Now, the official message is that the line will open “as soon as practically possible” in 2021 – City A.M. encourages readers to believe it when they see it.
And as it turns out, time is money. Last month, it emerged costs had spiralled to as much as £18.3bn, £2.35bn over budget. Of course, the received wisdom surrounding Crossrail is that, despite it all, the project will more than pay for itself in the long-run, with the benefits to Londoners far outweighing the harm caused by the sky-high bills and jarring delays.
“The Jubilee Line extension suffered similar issues,” wrote commercial director of office firm Bizspace Emma Long in City A.M. last month. “Almost doubling in cost during the six years it took to complete, the project was at first deferred by a year, then another two months. Eventually the first phase opened in May 1999, with the entire line opening later that year,” she added.
“Though the project earned serious criticism at the time, where would we be without these stations now?”
Nevertheless, the expense has proved a growing headache for Khan, who has been accused of being too hands-off with the project. His response to that claim in May? “I don’t get to see the ducks’ legs. I get to see the ducks moving swiftly across the lake.”
But this is Europe’s biggest infrastructure project. Sooner or later, Khan may well have to look at the work going on beneath the surface.
3. Battersea Power Station
Another conundrum for London authorities is an extension to the Northern Line to the landmark redevelopment at Battersea Power Station, which is running at least a year late. It was hoped the line would be ready next year. Now? September 2021 at the earliest.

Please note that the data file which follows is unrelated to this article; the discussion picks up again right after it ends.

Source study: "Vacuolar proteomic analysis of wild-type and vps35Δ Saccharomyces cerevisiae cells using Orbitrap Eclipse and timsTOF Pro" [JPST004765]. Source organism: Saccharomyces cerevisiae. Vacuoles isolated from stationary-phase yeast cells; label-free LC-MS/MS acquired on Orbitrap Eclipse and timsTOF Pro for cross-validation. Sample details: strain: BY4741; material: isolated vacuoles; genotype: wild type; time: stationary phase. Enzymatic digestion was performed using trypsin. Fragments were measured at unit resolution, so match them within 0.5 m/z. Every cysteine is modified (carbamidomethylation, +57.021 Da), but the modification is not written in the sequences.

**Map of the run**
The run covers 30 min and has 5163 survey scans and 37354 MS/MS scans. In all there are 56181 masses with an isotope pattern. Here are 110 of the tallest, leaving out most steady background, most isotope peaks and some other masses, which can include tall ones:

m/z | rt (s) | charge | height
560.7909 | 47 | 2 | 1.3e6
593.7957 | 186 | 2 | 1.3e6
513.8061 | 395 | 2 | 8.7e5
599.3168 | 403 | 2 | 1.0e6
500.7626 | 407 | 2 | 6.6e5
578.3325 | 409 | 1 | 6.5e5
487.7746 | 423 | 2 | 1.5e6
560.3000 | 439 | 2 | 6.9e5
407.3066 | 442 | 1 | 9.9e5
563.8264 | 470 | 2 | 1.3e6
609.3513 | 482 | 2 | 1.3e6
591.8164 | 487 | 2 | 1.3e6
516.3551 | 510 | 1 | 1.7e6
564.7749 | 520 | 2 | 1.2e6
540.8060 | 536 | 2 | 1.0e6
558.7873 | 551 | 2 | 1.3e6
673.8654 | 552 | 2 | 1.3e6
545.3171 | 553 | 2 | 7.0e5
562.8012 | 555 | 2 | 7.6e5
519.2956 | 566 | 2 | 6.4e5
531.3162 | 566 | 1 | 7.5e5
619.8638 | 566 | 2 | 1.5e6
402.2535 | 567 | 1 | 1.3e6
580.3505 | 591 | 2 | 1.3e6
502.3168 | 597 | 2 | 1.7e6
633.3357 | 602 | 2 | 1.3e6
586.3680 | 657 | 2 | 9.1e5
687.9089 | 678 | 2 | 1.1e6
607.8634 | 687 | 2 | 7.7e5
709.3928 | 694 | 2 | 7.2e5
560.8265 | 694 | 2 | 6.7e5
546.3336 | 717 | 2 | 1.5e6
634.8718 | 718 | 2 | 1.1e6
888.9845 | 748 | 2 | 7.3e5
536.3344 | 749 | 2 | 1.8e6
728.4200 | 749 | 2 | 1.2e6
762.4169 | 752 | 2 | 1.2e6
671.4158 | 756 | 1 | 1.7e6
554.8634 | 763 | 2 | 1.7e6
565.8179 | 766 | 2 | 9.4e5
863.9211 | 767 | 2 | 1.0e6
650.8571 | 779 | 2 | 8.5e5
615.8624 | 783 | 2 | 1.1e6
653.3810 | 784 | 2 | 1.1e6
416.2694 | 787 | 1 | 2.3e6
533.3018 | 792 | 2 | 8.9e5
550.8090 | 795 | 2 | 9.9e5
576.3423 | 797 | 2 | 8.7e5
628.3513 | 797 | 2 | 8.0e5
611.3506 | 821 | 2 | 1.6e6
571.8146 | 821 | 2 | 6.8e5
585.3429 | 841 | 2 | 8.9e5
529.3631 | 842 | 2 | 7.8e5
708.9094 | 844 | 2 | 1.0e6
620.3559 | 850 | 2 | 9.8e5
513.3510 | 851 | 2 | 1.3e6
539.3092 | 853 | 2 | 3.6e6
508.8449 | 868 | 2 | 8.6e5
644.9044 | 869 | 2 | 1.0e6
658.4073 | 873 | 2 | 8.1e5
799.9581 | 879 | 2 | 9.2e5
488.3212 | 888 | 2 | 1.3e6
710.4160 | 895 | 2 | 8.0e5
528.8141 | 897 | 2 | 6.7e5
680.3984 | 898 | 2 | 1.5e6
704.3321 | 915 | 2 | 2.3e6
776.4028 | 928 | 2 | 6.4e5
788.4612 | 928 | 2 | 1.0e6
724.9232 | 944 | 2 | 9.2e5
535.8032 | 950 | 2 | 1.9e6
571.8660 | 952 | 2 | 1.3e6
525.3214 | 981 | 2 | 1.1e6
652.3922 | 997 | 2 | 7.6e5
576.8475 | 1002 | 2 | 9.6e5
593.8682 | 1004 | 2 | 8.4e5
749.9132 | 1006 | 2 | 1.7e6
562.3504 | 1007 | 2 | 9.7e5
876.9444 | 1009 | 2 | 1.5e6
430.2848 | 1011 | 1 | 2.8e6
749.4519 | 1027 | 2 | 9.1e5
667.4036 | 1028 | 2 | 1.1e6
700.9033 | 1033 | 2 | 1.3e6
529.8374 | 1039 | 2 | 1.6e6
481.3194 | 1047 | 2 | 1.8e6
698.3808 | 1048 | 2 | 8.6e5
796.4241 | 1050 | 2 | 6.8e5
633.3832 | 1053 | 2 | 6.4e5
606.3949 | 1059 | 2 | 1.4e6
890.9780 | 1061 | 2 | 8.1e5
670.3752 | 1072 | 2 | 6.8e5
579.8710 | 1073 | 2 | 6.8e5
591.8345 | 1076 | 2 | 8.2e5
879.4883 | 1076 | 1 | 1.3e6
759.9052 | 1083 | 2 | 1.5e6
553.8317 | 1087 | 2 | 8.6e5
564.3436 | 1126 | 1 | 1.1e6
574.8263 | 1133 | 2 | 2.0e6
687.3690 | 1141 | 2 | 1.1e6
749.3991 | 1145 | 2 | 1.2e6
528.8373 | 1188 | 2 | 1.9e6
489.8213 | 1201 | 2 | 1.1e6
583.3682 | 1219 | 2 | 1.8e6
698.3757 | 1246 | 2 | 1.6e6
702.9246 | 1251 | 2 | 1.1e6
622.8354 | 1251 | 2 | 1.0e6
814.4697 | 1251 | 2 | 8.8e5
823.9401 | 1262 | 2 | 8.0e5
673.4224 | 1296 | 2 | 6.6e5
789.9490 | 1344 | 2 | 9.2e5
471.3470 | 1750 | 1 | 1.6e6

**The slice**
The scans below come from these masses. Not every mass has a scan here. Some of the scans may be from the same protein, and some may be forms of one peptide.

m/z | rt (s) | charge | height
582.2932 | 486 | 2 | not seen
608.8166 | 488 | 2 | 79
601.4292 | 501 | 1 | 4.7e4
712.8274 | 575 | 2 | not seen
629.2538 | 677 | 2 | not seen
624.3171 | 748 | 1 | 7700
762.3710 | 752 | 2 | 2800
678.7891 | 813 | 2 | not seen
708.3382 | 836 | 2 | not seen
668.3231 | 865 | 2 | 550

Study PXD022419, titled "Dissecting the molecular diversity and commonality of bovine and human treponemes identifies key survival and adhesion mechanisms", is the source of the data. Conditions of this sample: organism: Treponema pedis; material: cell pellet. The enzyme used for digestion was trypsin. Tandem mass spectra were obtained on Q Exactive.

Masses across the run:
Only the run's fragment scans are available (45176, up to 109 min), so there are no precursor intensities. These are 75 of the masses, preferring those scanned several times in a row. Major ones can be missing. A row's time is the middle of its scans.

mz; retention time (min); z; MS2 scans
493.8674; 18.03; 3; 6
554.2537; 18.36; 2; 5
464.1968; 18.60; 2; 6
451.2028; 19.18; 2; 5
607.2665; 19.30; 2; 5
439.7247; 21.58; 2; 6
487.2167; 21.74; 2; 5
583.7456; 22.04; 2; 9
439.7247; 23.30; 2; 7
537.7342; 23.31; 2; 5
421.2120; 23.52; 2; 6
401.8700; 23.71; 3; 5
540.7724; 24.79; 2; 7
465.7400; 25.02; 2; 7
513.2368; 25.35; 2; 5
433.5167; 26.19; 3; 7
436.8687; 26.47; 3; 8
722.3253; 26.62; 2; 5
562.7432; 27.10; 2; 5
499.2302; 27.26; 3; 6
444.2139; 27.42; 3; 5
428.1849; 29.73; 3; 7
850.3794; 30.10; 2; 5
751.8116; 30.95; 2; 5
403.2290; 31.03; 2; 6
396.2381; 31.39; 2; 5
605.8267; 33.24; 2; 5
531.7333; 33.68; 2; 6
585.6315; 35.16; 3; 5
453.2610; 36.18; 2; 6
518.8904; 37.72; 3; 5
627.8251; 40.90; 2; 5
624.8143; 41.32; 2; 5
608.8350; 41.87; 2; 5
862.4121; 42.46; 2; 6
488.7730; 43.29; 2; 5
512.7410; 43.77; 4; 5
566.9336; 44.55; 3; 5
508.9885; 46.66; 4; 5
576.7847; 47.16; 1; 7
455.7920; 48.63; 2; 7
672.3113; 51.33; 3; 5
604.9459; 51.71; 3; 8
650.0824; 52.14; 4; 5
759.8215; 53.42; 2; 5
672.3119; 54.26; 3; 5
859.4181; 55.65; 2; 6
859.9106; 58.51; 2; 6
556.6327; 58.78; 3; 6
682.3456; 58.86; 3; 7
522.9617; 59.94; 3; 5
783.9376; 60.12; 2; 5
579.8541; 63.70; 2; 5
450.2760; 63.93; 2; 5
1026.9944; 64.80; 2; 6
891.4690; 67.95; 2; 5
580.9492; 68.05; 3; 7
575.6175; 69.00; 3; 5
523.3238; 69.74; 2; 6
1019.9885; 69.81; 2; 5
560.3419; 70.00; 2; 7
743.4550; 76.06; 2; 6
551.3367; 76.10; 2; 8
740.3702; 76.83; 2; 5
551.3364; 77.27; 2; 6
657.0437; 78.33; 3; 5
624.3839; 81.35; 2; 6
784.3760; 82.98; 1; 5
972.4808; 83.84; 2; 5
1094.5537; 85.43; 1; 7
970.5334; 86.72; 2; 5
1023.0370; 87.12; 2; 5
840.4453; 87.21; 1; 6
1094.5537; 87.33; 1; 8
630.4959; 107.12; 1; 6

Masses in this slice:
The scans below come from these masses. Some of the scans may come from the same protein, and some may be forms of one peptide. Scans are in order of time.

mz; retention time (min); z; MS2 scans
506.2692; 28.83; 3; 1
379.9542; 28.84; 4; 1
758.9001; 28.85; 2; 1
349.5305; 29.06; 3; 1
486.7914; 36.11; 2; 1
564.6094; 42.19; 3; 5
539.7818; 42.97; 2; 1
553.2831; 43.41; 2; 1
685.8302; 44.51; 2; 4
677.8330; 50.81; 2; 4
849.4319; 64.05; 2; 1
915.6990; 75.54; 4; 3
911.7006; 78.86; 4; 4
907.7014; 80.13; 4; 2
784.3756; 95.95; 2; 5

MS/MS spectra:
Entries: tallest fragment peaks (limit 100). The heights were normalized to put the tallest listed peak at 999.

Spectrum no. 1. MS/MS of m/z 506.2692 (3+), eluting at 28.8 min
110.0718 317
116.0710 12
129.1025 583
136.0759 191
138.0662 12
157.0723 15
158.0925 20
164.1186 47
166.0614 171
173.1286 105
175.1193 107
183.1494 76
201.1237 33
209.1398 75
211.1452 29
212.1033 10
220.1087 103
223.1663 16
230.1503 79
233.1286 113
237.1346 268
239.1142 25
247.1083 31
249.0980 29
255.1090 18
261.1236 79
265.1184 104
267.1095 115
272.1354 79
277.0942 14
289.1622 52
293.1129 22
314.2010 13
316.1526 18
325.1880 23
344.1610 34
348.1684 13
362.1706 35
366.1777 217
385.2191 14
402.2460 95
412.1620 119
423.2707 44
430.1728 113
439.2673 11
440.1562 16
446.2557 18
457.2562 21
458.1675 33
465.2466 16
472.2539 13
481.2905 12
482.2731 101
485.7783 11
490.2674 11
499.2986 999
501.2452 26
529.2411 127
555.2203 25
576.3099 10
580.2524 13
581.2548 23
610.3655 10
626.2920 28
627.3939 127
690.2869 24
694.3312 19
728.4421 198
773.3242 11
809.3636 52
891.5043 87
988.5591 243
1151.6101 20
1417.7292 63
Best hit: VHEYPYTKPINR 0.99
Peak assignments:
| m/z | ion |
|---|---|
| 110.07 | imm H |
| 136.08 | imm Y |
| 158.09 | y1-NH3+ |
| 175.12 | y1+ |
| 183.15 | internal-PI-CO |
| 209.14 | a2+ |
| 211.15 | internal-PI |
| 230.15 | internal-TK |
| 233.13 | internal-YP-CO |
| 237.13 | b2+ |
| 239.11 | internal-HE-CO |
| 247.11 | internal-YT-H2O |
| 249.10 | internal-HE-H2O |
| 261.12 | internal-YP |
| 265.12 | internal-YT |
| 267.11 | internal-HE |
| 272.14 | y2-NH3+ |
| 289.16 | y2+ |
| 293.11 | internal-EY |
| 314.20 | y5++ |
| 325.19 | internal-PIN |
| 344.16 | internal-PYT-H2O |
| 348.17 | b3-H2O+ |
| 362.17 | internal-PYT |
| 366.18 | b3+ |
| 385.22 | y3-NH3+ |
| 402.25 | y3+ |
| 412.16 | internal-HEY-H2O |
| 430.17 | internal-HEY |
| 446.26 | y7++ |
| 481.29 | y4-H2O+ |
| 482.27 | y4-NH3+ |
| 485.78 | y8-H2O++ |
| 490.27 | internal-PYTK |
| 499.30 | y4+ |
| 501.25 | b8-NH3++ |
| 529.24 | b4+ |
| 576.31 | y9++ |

And above ground, things are not looking much better. In March, it emerged the £9bn project, which will create 25,000 new jobs and 20,000 new homes, was so far behind its plans that hundreds of people who bought flats there will be allowed to reclaim their deposits and walk away.
Battersea Power Station is vast enough to envelop St Paul’s cathedral. London authorities will hope that, despite recent hiccups, it does not grow into an even bigger problem in the coming years.
HS2 seems to grow more expensive by the minute. The ambitious rail line will one day connect London to Birmingham, Manchester and Leeds. Or at least, that is what bosses hope.
A final decision is yet to be made. And last month, a leaked draft of the government-commissioned review into the project cast yet more doubt on how much it will actually contribute to the UK. HS2 was supposed to provide a cost benefit to the taxpayer of £2.30 for every £1, but that has now dropped as low as £1.30, according to review chairman Douglas Oakervee’s estimates.
Even Boris Johnson recently admitted HS2’s £88bn price tag, revised upwards from £55.7bn in 2015, would likely break the £100bn barrier.
Meanwhile, it is unlikely to be finished in its entirety before 2040. That was also revised up by seven years over the summer. Britain will have had four new governments by then (or possibly more than 10, based on the current rate of change). Any one of them could chuck the project on the scrapheap.
As for Crossrail and Battersea Power Station? 2019 has not been a vintage year. Bosses will have their fingers crossed for a smoother ride in 2020.
Main image credit: Heatherwick Studios